Paragraph 79 of the 2018 National Planning Policy Framework covered what was needed to gain planning approval for the type of property that could be described as a Grand Design house. The guidance was replaced in 2021.
Paragraph 55 of the 2012 National Planning Policy Framework, introduced in 2012 and superseded in 2018, set out the circumstances under which a new residential development could be constructed in an isolated area.
Paragraphs 55, 79 and 80 of the NPPF provide local planning authorities with guidance on how to treat an application to build new isolated dwellings in open countryside or green belt land. Paragraph 55 was contained in the 2012 version, Paragraph 79 in the 2018 version and Paragraph 80 in the current (2021) version. There have been incremental changes to the guidelines with each new addition.
Not necessarily, but many properties featured on Grand Designs may have had to submit and pass a Paragraph 80 planning application.
Under the NPPF framework, it is the responsibility of your local authority to consider applications using Paragraph 80 as a framework for decision-making. You need to make sure that your proposal is compatible with their interpretation of the framework.
It is a fact that some authorities deal with more Paragraph 80 applications than others. By contrast, offices with less experience may be more hesitant to approve isolated new houses simply because they are unfamiliar with the process.
Total costs of preparing and applying for Paragraph 80 approval vary but expect to pay between £10,000 and £30,000.
How to build your dream home in the countryside
Obtaining approval for your project hinges on several factors aligning in your favour simultaneously. One of the critical considerations is the location where you intend to establish your Paragraph 80 property. It is important to emphasise that purchasing land with the sole intent of applying for Paragraph 80 permission does not improve the likelihood of your application’s approval.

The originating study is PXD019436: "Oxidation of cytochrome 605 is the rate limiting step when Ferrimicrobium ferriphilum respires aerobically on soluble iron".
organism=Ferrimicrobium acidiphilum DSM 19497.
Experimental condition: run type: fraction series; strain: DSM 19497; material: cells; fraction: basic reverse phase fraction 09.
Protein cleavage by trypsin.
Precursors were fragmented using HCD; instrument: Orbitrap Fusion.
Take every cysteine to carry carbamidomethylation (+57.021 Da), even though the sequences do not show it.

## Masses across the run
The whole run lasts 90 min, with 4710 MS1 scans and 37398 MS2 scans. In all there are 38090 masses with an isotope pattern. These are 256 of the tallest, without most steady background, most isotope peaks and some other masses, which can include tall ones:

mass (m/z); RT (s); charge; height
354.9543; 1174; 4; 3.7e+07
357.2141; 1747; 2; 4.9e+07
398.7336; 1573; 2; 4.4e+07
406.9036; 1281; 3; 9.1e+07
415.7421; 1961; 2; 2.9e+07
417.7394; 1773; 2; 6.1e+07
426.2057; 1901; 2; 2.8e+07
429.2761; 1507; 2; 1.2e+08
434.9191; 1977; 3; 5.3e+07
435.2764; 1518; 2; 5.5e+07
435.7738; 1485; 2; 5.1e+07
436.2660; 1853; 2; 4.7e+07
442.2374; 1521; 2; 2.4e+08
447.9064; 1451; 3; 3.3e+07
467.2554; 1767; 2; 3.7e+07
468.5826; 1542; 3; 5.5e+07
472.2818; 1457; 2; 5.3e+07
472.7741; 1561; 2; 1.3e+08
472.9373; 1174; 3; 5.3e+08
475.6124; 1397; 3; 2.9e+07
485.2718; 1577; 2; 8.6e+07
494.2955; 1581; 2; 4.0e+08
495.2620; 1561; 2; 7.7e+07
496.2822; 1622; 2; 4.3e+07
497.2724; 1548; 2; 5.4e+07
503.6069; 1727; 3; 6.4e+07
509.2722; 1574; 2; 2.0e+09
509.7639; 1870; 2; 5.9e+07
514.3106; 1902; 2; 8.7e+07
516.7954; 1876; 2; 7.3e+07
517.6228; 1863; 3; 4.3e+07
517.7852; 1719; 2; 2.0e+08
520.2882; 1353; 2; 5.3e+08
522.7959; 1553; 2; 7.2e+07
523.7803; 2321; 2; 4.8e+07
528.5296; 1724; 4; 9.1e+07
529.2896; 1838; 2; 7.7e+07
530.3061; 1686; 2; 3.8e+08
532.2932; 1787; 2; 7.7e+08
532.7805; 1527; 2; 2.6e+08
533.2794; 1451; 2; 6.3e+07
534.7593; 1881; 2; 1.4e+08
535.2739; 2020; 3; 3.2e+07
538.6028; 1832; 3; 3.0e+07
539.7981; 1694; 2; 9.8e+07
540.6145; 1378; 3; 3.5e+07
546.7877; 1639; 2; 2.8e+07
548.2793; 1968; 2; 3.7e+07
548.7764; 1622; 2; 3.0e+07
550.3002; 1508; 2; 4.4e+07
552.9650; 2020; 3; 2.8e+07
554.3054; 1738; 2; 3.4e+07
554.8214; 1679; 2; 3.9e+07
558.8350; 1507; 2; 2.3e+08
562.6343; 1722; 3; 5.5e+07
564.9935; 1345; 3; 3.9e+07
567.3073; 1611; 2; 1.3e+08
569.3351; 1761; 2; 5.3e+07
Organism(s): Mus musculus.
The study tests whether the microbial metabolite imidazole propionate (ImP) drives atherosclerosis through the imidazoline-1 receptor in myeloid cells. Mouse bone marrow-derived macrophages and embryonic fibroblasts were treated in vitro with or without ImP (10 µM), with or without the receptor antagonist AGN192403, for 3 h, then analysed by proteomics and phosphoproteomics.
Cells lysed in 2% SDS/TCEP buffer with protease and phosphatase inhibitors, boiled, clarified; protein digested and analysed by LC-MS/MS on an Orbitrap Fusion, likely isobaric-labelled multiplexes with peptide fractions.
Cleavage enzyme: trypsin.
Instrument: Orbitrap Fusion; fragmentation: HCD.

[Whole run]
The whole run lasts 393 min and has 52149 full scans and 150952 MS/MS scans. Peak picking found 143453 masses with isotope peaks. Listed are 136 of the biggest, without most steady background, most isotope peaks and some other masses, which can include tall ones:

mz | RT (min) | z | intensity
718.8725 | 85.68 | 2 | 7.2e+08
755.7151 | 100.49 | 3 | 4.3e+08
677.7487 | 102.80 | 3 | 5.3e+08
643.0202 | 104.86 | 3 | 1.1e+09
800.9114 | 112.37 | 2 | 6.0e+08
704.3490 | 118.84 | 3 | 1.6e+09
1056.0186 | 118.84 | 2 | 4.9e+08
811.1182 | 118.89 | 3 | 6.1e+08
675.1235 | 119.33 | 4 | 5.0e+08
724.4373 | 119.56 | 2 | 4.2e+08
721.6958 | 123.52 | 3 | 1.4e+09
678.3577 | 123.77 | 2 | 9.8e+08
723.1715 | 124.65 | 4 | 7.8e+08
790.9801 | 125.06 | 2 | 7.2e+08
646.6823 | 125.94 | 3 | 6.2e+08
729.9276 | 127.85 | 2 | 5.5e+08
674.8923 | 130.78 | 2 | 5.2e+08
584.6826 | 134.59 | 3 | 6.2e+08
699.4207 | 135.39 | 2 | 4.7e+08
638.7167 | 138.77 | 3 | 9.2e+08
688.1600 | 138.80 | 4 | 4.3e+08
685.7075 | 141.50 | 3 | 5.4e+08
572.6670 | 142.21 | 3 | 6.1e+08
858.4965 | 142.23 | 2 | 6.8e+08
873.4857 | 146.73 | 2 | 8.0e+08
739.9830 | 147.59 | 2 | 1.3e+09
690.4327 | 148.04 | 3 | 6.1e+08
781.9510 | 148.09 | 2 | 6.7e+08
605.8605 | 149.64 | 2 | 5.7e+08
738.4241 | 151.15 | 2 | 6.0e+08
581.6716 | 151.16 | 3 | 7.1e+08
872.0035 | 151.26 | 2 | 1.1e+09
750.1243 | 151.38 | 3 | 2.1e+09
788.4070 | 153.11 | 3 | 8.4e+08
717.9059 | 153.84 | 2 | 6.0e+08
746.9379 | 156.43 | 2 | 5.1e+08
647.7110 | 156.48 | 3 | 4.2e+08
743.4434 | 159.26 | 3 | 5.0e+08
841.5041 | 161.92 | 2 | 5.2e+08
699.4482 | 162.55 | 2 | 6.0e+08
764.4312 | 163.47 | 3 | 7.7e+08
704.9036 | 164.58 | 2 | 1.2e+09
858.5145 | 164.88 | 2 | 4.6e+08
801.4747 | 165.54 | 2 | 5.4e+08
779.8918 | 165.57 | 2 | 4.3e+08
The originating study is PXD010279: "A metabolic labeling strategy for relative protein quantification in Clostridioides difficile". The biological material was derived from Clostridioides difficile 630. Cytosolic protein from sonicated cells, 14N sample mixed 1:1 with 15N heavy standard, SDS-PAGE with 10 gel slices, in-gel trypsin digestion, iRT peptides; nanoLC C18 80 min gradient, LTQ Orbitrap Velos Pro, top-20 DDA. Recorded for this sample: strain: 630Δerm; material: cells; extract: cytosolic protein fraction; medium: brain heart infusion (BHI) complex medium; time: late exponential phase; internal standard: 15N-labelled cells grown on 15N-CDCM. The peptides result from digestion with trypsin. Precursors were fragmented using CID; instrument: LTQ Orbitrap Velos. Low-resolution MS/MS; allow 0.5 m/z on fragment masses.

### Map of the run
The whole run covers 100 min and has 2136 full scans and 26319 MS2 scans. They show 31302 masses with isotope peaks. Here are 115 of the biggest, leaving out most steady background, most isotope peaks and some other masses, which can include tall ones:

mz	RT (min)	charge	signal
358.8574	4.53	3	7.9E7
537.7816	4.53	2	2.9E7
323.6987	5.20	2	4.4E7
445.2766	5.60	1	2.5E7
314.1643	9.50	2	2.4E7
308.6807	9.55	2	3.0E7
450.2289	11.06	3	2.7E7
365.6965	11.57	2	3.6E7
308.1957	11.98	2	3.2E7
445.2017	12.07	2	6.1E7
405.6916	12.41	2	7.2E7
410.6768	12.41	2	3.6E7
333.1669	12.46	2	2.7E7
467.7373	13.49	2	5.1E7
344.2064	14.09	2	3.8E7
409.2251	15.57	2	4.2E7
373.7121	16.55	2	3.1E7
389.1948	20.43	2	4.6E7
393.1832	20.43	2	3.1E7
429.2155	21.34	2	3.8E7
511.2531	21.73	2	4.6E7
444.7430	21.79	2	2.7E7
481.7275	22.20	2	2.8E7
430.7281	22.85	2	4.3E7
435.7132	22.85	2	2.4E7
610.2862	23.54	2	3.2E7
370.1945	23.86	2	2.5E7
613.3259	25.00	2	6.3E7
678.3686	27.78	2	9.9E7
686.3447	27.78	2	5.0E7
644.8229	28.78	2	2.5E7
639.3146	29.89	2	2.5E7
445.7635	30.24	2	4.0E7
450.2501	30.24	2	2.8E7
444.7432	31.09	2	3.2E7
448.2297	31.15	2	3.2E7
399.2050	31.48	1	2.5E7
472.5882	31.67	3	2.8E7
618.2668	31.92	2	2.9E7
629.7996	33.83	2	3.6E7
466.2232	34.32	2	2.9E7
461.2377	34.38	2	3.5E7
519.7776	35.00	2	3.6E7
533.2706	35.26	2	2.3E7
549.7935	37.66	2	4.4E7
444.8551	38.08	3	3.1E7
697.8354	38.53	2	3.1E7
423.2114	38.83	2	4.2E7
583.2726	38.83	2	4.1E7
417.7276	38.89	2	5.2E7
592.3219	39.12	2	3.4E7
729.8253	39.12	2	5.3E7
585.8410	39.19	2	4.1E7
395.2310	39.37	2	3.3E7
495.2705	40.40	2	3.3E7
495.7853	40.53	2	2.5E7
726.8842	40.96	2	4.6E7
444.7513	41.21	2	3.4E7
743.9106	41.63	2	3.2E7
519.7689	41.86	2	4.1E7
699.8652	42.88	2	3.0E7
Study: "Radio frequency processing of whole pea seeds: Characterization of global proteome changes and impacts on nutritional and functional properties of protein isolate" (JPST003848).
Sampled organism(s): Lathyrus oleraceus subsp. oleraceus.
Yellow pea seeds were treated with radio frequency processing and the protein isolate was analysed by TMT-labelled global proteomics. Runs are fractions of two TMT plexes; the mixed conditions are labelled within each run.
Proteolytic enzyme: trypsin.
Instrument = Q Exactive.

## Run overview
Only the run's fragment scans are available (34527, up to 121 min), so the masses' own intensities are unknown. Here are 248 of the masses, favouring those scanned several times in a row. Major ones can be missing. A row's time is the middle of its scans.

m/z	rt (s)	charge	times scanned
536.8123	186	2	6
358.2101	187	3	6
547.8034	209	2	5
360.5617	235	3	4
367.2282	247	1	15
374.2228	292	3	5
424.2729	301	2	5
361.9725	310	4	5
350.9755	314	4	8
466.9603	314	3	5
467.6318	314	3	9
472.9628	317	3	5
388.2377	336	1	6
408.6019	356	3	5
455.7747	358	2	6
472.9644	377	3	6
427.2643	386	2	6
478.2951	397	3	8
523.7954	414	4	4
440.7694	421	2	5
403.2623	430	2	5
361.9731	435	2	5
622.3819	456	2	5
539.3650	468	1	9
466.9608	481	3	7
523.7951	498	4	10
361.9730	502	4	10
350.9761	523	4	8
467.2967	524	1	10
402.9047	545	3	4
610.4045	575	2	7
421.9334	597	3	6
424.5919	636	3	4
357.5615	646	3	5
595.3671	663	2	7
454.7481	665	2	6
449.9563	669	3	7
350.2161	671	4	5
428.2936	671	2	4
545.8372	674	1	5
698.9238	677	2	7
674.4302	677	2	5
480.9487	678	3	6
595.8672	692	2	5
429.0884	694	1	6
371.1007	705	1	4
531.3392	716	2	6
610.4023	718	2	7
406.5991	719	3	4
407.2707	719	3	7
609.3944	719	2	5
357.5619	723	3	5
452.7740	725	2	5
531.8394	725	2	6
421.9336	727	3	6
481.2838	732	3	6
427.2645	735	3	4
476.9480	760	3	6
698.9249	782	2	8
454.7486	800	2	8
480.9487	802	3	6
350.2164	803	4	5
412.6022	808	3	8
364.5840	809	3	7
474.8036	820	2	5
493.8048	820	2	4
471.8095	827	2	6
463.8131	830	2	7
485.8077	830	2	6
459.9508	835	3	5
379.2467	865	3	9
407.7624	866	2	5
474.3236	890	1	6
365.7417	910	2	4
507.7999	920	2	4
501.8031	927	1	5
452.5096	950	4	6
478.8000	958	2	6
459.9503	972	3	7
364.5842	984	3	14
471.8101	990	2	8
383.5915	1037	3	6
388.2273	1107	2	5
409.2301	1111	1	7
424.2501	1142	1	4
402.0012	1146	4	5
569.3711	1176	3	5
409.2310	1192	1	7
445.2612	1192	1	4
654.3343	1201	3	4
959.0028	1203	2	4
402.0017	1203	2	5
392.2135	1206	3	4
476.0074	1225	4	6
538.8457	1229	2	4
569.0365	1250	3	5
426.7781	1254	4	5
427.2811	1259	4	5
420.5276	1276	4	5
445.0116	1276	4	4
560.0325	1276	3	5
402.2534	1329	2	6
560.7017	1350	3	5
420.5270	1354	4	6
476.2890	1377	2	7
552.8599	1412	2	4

Selecting the right team for your Paragraph 80 project is a crucial step in achieving your dream of owning a home in the beautiful English countryside. While it may be a lengthy process, the ultimate reward of spending your first night in your dream home makes it all worthwhile.
Partnering with WindsorPatania
To set yourself on the path to success, begin by engaging the services of a reputable architectural firm, such as WindsorPatania, renowned for its substantial record in working on high-specification residential developments for discerning private clients.
Your chosen architect will be pivotal in orchestrating a multi-disciplinary team, including planning consultants, landscape architects, surveyors, engineers, and other seasoned professionals. This collaborative effort ensures that every aspect of your project –from design to compliance– receives the precision and expertise it deserves.
Furthermore, your architect will establish a project-specific design review panel. This panel serves a dual purpose: it offers valuable guidance and support throughout the project’s lifecycle, and it acts as a bridge between your project and local planning authorities. This liaison is instrumental in navigating the intricate landscape of regulations and permissions.
Book a free discovery call with our team at WindsorPatania to discuss your project.